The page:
discussion / Biologging  / 10 April 2024

Fully-retrievable Satellite Tags for Seals?

Hello WILDLABS biologgers! 

I am wondering if anyone knows of any satellite telemetry devices for use in the marine realm (specifically for pinnipeds - seals/sea lions) that function similar to a 'backpack' style tag (i.e. glued to fur, such as a SPLASH or SPOT tag) which are fully retrievable? More specifically, I am wondering if there is either a new or existing fit-for-purpose type tag that minimizes drag during attachment (as a typical backpack tag would) while still being retrievable after deployment (positively buoyant or a low-profile pop-off style deployment), and/or other solutions others have used to successfully relocate tags.

Typically, pinniped tags tend to be shed and fall straight to the bottom of the sea/river area and are often not found again. I am working with some stakeholders who have concerns of leaving any tags in the environment.  While I realize most tags are encased in epoxy and therefore shouldn't 'leak' into the environment, there is a desire to have a satellite telemetry program that essentially results in a 'leave no trace' approach for tagging equipment deployed on individuals. Ideally, we would like this tag to provide location and dive data at fairly high resolution (e.g. several successful uplinks per day). We are also very unlikely to recapture these individuals while the tag is attached and would need to have satellite uplink capabilities.

If there are no tags like this, would this be of interest for development?



Alas I have no recommendations for you, but I want to say kudos for pursuing a no-trace approach.  Granted the impact of a handful of tracking tags being discarded is way down the list of global pollution sources by impact, but it's good (in our field) to lead by example.

Hi Courtney,

One challenge for auto-detaching tags on seals is kind of logistical/financial rather than technical.  A floating tag requires a vessel to go retrieve it, and since seals may venture pretty far out to sea, it might require a pretty substantial vessel. Many seal projects I've worked with don't even have boats as a regular part of their work, so this could require a significant increase in operational costs and/or efforts. Not impossible of course, just a consideration. 

Wildlife Computers has a remote-controlled release mount for seals, which would allow you to wait until they're on shore to drop it off, obviating the need for a boat.  This still does leave some material behind. Making a predictable/controllable release mechanism that wouldn't leave something behind is quite a challenge for seals, where epoxy to the fur seems to be the most reliable attachment method.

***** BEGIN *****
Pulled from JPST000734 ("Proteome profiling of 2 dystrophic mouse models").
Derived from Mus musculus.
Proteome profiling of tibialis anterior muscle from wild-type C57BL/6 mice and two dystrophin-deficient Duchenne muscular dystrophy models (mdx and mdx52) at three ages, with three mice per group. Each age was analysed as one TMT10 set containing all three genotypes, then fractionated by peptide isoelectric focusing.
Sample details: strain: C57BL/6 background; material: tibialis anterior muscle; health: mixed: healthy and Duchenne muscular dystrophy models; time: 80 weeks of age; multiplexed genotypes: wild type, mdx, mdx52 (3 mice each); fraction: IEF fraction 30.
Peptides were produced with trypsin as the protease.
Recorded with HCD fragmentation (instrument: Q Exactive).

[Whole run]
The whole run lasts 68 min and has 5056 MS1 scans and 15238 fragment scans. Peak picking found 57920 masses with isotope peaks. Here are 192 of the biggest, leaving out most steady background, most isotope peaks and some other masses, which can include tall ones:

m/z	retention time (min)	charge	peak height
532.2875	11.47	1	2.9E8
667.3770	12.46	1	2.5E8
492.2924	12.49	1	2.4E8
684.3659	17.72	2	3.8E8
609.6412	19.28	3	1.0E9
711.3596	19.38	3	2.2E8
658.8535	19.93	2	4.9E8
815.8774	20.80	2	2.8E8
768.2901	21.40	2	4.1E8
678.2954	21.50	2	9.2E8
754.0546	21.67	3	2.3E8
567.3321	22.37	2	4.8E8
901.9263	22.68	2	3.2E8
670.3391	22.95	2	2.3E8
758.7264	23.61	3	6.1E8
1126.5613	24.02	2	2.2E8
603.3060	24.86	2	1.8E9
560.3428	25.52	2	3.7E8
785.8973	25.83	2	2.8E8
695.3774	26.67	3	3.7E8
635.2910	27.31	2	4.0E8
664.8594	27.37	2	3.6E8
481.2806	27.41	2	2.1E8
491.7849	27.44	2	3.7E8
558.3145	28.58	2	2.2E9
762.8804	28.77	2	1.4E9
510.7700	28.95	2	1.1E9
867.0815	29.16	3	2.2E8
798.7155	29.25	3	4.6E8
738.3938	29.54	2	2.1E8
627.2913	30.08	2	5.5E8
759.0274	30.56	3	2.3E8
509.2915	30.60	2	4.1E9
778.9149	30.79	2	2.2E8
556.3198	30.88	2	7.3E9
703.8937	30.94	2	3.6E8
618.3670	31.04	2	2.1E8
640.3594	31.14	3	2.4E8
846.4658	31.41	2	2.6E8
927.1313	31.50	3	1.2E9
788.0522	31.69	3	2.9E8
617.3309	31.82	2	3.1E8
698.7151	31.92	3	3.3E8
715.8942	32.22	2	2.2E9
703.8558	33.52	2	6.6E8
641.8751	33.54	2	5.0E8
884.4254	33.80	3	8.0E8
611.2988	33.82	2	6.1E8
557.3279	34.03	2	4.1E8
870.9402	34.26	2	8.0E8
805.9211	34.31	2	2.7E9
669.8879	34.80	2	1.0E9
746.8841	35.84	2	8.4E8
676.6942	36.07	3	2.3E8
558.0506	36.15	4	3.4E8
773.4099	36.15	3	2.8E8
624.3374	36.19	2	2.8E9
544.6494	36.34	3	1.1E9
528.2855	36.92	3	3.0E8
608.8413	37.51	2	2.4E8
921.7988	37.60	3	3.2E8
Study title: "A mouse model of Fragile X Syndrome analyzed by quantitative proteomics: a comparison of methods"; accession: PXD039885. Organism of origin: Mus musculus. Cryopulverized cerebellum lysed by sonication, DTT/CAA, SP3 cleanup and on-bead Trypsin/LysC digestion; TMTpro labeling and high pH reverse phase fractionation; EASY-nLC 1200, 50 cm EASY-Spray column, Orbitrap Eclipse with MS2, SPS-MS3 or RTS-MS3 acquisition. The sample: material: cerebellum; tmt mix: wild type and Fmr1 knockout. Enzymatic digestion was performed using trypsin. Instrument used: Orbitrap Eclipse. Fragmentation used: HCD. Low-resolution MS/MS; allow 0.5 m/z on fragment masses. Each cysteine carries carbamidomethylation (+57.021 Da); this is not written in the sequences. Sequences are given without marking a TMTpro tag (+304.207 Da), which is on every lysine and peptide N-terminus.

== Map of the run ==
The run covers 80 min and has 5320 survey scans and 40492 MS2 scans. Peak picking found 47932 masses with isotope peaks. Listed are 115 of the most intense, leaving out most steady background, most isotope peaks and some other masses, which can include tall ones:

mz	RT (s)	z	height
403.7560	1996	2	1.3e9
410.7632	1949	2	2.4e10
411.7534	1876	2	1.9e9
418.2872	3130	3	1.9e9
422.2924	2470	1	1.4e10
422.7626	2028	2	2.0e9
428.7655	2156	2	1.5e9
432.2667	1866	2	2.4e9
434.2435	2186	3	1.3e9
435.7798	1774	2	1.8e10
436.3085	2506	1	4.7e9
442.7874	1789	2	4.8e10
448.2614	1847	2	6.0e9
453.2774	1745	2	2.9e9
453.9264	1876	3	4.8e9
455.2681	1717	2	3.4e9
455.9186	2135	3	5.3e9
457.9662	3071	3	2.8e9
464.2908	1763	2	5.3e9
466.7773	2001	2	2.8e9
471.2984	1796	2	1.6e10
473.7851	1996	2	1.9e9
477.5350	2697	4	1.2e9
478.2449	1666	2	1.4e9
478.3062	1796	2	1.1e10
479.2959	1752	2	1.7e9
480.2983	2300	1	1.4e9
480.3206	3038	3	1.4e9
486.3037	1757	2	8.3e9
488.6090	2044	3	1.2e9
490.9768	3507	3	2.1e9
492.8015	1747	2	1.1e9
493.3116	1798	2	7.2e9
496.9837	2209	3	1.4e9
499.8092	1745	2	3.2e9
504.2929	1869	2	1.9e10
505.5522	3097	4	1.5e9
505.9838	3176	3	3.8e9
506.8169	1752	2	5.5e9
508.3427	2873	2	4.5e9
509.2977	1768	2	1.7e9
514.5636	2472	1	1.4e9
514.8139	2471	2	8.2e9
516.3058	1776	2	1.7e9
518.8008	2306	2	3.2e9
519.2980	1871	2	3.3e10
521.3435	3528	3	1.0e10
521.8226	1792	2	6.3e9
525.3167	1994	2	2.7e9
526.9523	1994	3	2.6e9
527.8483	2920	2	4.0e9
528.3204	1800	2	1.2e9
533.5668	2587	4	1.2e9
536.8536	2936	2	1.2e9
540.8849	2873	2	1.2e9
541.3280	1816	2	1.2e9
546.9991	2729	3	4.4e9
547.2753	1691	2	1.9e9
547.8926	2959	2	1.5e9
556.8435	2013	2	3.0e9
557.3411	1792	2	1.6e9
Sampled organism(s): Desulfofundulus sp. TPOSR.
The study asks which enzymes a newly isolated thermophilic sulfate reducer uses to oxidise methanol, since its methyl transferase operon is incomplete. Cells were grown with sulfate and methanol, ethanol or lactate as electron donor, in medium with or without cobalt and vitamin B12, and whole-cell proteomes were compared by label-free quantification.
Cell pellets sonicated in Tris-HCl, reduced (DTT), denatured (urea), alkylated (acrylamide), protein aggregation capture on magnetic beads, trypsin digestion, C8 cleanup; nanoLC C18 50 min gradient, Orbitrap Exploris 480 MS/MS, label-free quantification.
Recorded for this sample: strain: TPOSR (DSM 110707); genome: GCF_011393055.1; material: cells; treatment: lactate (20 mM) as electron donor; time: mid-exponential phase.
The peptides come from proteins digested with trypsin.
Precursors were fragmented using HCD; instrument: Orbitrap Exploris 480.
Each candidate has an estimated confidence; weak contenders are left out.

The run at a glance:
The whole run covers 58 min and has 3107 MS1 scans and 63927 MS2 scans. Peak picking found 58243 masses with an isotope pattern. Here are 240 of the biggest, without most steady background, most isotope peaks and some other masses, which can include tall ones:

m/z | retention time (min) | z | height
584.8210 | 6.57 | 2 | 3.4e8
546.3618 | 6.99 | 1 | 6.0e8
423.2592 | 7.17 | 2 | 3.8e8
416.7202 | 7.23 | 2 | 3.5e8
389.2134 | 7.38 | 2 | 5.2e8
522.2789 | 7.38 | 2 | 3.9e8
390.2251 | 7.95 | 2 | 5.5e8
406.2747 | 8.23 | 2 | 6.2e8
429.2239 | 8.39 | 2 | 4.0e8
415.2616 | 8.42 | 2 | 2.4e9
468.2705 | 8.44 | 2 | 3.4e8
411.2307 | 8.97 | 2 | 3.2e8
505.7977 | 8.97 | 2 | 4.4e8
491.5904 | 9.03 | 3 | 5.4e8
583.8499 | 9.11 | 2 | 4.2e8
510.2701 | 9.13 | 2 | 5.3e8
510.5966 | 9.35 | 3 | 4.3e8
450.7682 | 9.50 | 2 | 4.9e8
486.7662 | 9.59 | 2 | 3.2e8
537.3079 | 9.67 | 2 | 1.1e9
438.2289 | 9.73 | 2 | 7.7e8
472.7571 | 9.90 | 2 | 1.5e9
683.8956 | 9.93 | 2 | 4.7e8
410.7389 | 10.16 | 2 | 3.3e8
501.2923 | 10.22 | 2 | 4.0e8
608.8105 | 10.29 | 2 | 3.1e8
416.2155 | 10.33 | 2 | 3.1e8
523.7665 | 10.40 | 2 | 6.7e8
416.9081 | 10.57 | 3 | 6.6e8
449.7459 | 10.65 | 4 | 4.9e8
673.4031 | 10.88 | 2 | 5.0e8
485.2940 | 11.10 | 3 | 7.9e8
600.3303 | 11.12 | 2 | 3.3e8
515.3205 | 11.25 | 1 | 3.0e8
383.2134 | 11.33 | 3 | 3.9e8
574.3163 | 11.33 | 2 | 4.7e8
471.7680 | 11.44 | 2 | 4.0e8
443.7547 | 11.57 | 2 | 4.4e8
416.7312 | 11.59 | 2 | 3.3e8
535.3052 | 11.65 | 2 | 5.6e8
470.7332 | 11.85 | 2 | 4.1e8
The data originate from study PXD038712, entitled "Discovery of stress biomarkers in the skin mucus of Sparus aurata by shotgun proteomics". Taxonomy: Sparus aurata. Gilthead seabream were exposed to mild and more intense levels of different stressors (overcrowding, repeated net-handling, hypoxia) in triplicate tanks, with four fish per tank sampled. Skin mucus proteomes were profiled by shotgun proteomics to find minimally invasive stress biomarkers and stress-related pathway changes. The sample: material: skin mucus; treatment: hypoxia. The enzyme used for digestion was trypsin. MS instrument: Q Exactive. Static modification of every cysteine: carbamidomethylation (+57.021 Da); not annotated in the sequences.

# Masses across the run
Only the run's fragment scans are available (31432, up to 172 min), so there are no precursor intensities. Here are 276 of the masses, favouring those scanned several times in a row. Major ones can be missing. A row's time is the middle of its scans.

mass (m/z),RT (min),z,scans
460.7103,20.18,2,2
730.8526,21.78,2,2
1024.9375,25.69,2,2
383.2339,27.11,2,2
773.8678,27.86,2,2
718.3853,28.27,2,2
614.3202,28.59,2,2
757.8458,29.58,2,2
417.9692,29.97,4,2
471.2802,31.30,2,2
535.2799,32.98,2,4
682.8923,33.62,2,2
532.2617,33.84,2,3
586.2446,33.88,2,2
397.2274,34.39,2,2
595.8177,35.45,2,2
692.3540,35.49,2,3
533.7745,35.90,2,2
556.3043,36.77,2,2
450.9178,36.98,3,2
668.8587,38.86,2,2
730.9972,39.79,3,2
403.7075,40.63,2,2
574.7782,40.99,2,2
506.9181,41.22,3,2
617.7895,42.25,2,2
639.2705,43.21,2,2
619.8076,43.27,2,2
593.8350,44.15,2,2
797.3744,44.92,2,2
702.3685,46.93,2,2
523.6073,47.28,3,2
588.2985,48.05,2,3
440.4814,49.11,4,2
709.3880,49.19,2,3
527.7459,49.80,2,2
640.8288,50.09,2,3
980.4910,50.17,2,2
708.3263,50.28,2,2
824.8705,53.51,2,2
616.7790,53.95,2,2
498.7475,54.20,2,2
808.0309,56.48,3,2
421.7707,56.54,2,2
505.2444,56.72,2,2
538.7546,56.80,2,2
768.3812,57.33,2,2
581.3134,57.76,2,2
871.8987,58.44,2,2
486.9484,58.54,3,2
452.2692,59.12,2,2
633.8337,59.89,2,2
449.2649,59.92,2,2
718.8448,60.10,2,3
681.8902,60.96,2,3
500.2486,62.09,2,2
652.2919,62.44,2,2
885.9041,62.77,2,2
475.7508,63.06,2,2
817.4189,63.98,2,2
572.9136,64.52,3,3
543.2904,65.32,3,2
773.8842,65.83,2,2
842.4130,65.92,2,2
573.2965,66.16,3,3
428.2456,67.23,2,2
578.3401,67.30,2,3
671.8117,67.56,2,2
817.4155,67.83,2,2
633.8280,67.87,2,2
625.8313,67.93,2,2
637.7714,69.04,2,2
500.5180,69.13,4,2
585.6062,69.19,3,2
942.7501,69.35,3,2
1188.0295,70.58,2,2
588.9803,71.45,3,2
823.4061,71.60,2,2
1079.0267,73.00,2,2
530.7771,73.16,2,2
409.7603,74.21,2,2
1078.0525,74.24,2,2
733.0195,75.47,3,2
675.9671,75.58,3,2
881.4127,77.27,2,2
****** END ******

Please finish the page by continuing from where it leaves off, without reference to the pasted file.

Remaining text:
Thomas Gray
Woods Hole Group
Argos satellite system manager for North America
WILDLABS Research Participant
Commenter level 2
Conversation starter level 1

Hello @CourtneyShuert 

If I am not mistaken, Wildlife Computers was developing or has developed a remote release package for such an application as has a much smaller company, Desert Star Systems. I do not know where either company stands in terms of functionality, but I think for both cases the animal still has to carry some kind of an attachment plate that will eventually be shed off. In theory (purely theory) and assuming a product exists, you/they could consider adapting the material of the plate to something that is 'sustainable' and not plastic or similar.


(edit: I noticed Kyler linked the WC product above)

Hi Courtney,

I haven't read through all the Wildlife computer options but I have heard of people using Zinc Anode disks as a type of slowly degrading attachment point for tags. We use these also as a backup for other types of releases on Oceanographic moorings etc. It would take some testing to see how the zinc could be attached or be small enough to degrade completely away from the pinniped but still be strong enough to hold a tag.....just some thoughts!